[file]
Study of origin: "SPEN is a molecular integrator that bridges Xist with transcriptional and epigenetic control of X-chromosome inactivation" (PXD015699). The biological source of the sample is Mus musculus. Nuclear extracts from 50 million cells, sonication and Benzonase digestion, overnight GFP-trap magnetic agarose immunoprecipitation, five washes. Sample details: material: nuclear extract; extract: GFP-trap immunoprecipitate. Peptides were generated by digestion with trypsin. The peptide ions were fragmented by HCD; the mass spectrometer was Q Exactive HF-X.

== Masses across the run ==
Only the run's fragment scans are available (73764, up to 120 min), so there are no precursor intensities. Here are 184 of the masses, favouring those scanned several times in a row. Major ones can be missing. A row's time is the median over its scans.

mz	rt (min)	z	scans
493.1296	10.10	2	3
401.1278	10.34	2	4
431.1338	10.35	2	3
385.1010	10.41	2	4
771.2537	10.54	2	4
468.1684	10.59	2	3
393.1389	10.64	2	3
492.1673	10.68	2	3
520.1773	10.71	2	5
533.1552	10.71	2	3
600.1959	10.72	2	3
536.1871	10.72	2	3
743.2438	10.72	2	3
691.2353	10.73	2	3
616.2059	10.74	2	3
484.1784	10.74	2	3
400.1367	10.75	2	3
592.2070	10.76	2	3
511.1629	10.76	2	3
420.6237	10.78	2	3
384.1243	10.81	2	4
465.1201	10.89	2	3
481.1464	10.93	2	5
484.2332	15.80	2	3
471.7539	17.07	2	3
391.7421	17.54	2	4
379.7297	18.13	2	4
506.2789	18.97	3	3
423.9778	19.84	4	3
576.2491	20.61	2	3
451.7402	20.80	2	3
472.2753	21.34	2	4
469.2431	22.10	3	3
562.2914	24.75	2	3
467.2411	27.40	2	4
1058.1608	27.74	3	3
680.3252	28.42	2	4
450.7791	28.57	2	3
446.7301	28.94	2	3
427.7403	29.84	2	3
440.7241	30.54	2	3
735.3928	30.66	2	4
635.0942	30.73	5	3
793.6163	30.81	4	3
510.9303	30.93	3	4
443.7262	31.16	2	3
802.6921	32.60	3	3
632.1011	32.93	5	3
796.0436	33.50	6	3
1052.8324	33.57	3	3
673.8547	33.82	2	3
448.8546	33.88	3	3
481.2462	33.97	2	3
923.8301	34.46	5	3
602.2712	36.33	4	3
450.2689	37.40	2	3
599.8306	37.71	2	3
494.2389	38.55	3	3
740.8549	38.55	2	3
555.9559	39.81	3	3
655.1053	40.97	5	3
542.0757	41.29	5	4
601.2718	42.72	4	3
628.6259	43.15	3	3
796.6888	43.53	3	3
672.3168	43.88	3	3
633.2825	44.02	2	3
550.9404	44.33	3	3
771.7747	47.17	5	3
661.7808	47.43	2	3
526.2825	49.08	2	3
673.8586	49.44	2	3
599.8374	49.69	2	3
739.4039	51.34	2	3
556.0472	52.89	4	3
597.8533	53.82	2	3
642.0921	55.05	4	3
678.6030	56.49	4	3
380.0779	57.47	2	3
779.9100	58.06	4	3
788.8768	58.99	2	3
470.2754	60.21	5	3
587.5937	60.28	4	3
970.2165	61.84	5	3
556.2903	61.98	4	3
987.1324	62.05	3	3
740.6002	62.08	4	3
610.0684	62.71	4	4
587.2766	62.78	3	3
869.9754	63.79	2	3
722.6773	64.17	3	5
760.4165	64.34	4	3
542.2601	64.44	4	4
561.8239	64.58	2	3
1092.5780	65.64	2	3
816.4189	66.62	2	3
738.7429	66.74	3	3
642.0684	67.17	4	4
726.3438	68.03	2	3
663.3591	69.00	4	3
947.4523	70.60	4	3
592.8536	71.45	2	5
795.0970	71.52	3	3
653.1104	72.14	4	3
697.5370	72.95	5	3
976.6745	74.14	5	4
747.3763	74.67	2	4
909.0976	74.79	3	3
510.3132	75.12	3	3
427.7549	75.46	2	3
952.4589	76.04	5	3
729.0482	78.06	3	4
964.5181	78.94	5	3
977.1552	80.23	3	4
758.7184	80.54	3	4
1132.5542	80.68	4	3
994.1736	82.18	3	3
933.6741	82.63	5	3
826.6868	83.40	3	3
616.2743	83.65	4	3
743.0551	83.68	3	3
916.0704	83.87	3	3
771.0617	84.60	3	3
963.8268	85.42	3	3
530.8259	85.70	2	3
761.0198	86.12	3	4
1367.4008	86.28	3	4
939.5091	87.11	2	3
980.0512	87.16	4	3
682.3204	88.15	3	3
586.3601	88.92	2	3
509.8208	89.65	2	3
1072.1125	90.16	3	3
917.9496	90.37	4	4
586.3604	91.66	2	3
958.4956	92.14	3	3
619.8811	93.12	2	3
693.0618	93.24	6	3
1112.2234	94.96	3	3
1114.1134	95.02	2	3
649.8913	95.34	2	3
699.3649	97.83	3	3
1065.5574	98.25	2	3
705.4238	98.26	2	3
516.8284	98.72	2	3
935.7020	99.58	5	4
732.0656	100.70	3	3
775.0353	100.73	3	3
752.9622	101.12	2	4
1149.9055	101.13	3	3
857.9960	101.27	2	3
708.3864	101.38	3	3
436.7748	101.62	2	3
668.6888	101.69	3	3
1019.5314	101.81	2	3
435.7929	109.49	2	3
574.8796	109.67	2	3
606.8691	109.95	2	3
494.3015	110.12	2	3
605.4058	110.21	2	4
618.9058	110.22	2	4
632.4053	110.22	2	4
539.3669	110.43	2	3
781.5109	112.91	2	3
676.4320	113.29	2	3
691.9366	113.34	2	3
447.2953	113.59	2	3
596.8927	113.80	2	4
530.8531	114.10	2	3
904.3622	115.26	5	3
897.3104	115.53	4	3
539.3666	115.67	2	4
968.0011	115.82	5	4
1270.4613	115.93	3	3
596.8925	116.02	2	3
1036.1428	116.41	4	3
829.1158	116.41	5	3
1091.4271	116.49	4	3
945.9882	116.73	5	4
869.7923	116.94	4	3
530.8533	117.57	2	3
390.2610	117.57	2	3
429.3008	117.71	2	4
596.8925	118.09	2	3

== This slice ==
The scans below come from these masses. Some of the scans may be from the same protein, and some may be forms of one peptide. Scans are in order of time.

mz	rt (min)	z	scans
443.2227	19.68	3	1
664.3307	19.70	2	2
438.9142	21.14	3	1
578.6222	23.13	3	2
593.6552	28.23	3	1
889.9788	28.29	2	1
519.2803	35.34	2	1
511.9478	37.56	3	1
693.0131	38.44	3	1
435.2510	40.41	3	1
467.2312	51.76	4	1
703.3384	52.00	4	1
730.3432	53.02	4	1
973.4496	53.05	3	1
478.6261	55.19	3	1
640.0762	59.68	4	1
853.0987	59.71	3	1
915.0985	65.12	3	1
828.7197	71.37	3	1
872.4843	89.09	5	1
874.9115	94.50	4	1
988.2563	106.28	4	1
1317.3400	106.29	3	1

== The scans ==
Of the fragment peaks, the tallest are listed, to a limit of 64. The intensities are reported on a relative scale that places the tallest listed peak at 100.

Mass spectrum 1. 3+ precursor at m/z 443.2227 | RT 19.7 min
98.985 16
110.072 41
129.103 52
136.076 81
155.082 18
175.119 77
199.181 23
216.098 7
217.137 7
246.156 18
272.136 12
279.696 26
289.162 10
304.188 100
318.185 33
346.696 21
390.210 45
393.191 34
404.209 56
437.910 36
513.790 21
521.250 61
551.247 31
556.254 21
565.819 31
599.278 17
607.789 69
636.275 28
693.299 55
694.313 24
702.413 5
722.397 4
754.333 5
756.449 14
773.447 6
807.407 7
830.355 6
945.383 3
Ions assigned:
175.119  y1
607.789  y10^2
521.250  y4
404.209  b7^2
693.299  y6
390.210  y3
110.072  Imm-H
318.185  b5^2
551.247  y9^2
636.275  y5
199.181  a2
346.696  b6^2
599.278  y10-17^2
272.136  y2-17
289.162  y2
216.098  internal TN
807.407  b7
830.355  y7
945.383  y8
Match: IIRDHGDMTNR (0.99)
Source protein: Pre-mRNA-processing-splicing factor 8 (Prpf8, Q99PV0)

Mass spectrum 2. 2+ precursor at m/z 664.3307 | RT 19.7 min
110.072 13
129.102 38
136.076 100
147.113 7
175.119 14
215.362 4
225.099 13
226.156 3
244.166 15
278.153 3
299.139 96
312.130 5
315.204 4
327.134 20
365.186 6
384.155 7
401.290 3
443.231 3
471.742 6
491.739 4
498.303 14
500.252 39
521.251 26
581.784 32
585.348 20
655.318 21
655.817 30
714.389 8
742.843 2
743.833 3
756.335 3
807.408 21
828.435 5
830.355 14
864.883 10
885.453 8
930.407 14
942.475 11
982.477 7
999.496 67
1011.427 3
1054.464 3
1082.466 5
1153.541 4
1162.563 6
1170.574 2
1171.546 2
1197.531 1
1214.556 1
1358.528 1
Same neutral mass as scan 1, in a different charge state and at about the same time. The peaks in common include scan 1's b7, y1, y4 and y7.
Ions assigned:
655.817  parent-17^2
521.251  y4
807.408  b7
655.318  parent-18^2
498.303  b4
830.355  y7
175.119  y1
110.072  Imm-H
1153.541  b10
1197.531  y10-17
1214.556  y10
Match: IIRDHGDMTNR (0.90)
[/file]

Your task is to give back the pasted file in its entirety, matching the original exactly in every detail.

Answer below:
Study of origin: "SPEN is a molecular integrator that bridges Xist with transcriptional and epigenetic control of X-chromosome inactivation" (PXD015699). The biological source of the sample is Mus musculus. Nuclear extracts from 50 million cells, sonication and Benzonase digestion, overnight GFP-trap magnetic agarose immunoprecipitation, five washes. Sample details: material: nuclear extract; extract: GFP-trap immunoprecipitate. Peptides were generated by digestion with trypsin. The peptide ions were fragmented by HCD; the mass spectrometer was Q Exactive HF-X.

== Masses across the run ==
Only the run's fragment scans are available (73764, up to 120 min), so there are no precursor intensities. Here are 184 of the masses, favouring those scanned several times in a row. Major ones can be missing. A row's time is the median over its scans.

mz	rt (min)	z	scans
493.1296	10.10	2	3
401.1278	10.34	2	4
431.1338	10.35	2	3
385.1010	10.41	2	4
771.2537	10.54	2	4
468.1684	10.59	2	3
393.1389	10.64	2	3
492.1673	10.68	2	3
520.1773	10.71	2	5
533.1552	10.71	2	3
600.1959	10.72	2	3
536.1871	10.72	2	3
743.2438	10.72	2	3
691.2353	10.73	2	3
616.2059	10.74	2	3
484.1784	10.74	2	3
400.1367	10.75	2	3
592.2070	10.76	2	3
511.1629	10.76	2	3
420.6237	10.78	2	3
384.1243	10.81	2	4
465.1201	10.89	2	3
481.1464	10.93	2	5
484.2332	15.80	2	3
471.7539	17.07	2	3
391.7421	17.54	2	4
379.7297	18.13	2	4
506.2789	18.97	3	3
423.9778	19.84	4	3
576.2491	20.61	2	3
451.7402	20.80	2	3
472.2753	21.34	2	4
469.2431	22.10	3	3
562.2914	24.75	2	3
467.2411	27.40	2	4
1058.1608	27.74	3	3
680.3252	28.42	2	4
450.7791	28.57	2	3
446.7301	28.94	2	3
427.7403	29.84	2	3
440.7241	30.54	2	3
735.3928	30.66	2	4
635.0942	30.73	5	3
793.6163	30.81	4	3
510.9303	30.93	3	4
443.7262	31.16	2	3
802.6921	32.60	3	3
632.1011	32.93	5	3
796.0436	33.50	6	3
1052.8324	33.57	3	3
673.8547	33.82	2	3
448.8546	33.88	3	3
481.2462	33.97	2	3
923.8301	34.46	5	3
602.2712	36.33	4	3
450.2689	37.40	2	3
599.8306	37.71	2	3
494.2389	38.55	3	3
740.8549	38.55	2	3
555.9559	39.81	3	3
655.1053	40.97	5	3
542.0757	41.29	5	4
601.2718	42.72	4	3
628.6259	43.15	3	3
796.6888	43.53	3	3
672.3168	43.88	3	3
633.2825	44.02	2	3
550.9404	44.33	3	3
771.7747	47.17	5	3
661.7808	47.43	2	3
526.2825	49.08	2	3
673.8586	49.44	2	3
599.8374	49.69	2	3
739.4039	51.34	2	3
556.0472	52.89	4	3
597.8533	53.82	2	3
642.0921	55.05	4	3
678.6030	56.49	4	3
380.0779	57.47	2	3
779.9100	58.06	4	3
788.8768	58.99	2	3
470.2754	60.21	5	3
587.5937	60.28	4	3
970.2165	61.84	5	3
556.2903	61.98	4	3
987.1324	62.05	3	3
740.6002	62.08	4	3
610.0684	62.71	4	4
587.2766	62.78	3	3
869.9754	63.79	2	3
722.6773	64.17	3	5
760.4165	64.34	4	3
542.2601	64.44	4	4
561.8239	64.58	2	3
1092.5780	65.64	2	3
816.4189	66.62	2	3
738.7429	66.74	3	3
642.0684	67.17	4	4
726.3438	68.03	2	3
663.3591	69.00	4	3
947.4523	70.60	4	3
592.8536	71.45	2	5
795.0970	71.52	3	3
653.1104	72.14	4	3
697.5370	72.95	5	3
976.6745	74.14	5	4
747.3763	74.67	2	4
909.0976	74.79	3	3
510.3132	75.12	3	3
427.7549	75.46	2	3
952.4589	76.04	5	3
729.0482	78.06	3	4
964.5181	78.94	5	3
977.1552	80.23	3	4
758.7184	80.54	3	4
1132.5542	80.68	4	3
994.1736	82.18	3	3
933.6741	82.63	5	3
826.6868	83.40	3	3
616.2743	83.65	4	3
743.0551	83.68	3	3
916.0704	83.87	3	3
771.0617	84.60	3	3
963.8268	85.42	3	3
530.8259	85.70	2	3
761.0198	86.12	3	4
1367.4008	86.28	3	4
939.5091	87.11	2	3
980.0512	87.16	4	3
682.3204	88.15	3	3
586.3601	88.92	2	3
509.8208	89.65	2	3
1072.1125	90.16	3	3
917.9496	90.37	4	4
586.3604	91.66	2	3
958.4956	92.14	3	3
619.8811	93.12	2	3
693.0618	93.24	6	3
1112.2234	94.96	3	3
1114.1134	95.02	2	3
649.8913	95.34	2	3
699.3649	97.83	3	3
1065.5574	98.25	2	3
705.4238	98.26	2	3
516.8284	98.72	2	3
935.7020	99.58	5	4
732.0656	100.70	3	3
775.0353	100.73	3	3
752.9622	101.12	2	4
1149.9055	101.13	3	3
857.9960	101.27	2	3
708.3864	101.38	3	3
436.7748	101.62	2	3
668.6888	101.69	3	3
1019.5314	101.81	2	3
435.7929	109.49	2	3
574.8796	109.67	2	3
606.8691	109.95	2	3
494.3015	110.12	2	3
605.4058	110.21	2	4
618.9058	110.22	2	4
632.4053	110.22	2	4
539.3669	110.43	2	3
781.5109	112.91	2	3
676.4320	113.29	2	3
691.9366	113.34	2	3
447.2953	113.59	2	3
596.8927	113.80	2	4
530.8531	114.10	2	3
904.3622	115.26	5	3
897.3104	115.53	4	3
539.3666	115.67	2	4
968.0011	115.82	5	4
1270.4613	115.93	3	3
596.8925	116.02	2	3
1036.1428	116.41	4	3
829.1158	116.41	5	3
1091.4271	116.49	4	3
945.9882	116.73	5	4
869.7923	116.94	4	3
530.8533	117.57	2	3
390.2610	117.57	2	3
429.3008	117.71	2	4
596.8925	118.09	2	3

== This slice ==
The scans below come from these masses. Some of the scans may be from the same protein, and some may be forms of one peptide. Scans are in order of time.

mz	rt (min)	z	scans
443.2227	19.68	3	1
664.3307	19.70	2	2
438.9142	21.14	3	1
578.6222	23.13	3	2
593.6552	28.23	3	1
889.9788	28.29	2	1
519.2803	35.34	2	1
511.9478	37.56	3	1
693.0131	38.44	3	1
435.2510	40.41	3	1
467.2312	51.76	4	1
703.3384	52.00	4	1
730.3432	53.02	4	1
973.4496	53.05	3	1
478.6261	55.19	3	1
640.0762	59.68	4	1
853.0987	59.71	3	1
915.0985	65.12	3	1
828.7197	71.37	3	1
872.4843	89.09	5	1
874.9115	94.50	4	1
988.2563	106.28	4	1
1317.3400	106.29	3	1

== The scans ==
Of the fragment peaks, the tallest are listed, to a limit of 64. The intensities are reported on a relative scale that places the tallest listed peak at 100.

Mass spectrum 1. 3+ precursor at m/z 443.2227 | RT 19.7 min
98.985 16
110.072 41
129.103 52
136.076 81
155.082 18
175.119 77
199.181 23
216.098 7
217.137 7
246.156 18
272.136 12
279.696 26
289.162 10
304.188 100
318.185 33
346.696 21
390.210 45
393.191 34
404.209 56
437.910 36
513.790 21
521.250 61
551.247 31
556.254 21
565.819 31
599.278 17
607.789 69
636.275 28
693.299 55
694.313 24
702.413 5
722.397 4
754.333 5
756.449 14
773.447 6
807.407 7
830.355 6
945.383 3
Ions assigned:
175.119  y1
607.789  y10^2
521.250  y4
404.209  b7^2
693.299  y6
390.210  y3
110.072  Imm-H
318.185  b5^2
551.247  y9^2
636.275  y5
199.181  a2
346.696  b6^2
599.278  y10-17^2
272.136  y2-17
289.162  y2
216.098  internal TN
807.407  b7
830.355  y7
945.383  y8
Match: IIRDHGDMTNR (0.99)
Source protein: Pre-mRNA-processing-splicing factor 8 (Prpf8, Q99PV0)

Mass spectrum 2. 2+ precursor at m/z 664.3307 | RT 19.7 min
110.072 13
129.102 38
136.076 100
147.113 7
175.119 14
215.362 4
225.099 13
226.156 3
244.166 15
278.153 3
299.139 96
312.130 5
315.204 4
327.134 20
365.186 6
384.155 7
401.290 3
443.231 3
471.742 6
491.739 4
498.303 14
500.252 39
521.251 26
581.784 32
585.348 20
655.318 21
655.817 30
714.389 8
742.843 2
743.833 3
756.335 3
807.408 21
828.435 5
830.355 14
864.883 10
885.453 8
930.407 14
942.475 11
982.477 7
999.496 67
1011.427 3
1054.464 3
1082.466 5
1153.541 4
1162.563 6
1170.574 2
1171.546 2
1197.531 1
1214.556 1
1358.528 1
Same neutral mass as scan 1, in a different charge state and at about the same time. The peaks in common include scan 1's b7, y1, y4 and y7.
Ions assigned:
655.817  parent-17^2
521.251  y4
807.408  b7
655.318  parent-18^2
498.303  b4
830.355  y7
175.119  y1
110.072  Imm-H
1153.541  b10
1197.531  y10-17
1214.556  y10
Match: IIRDHGDMTNR (0.90)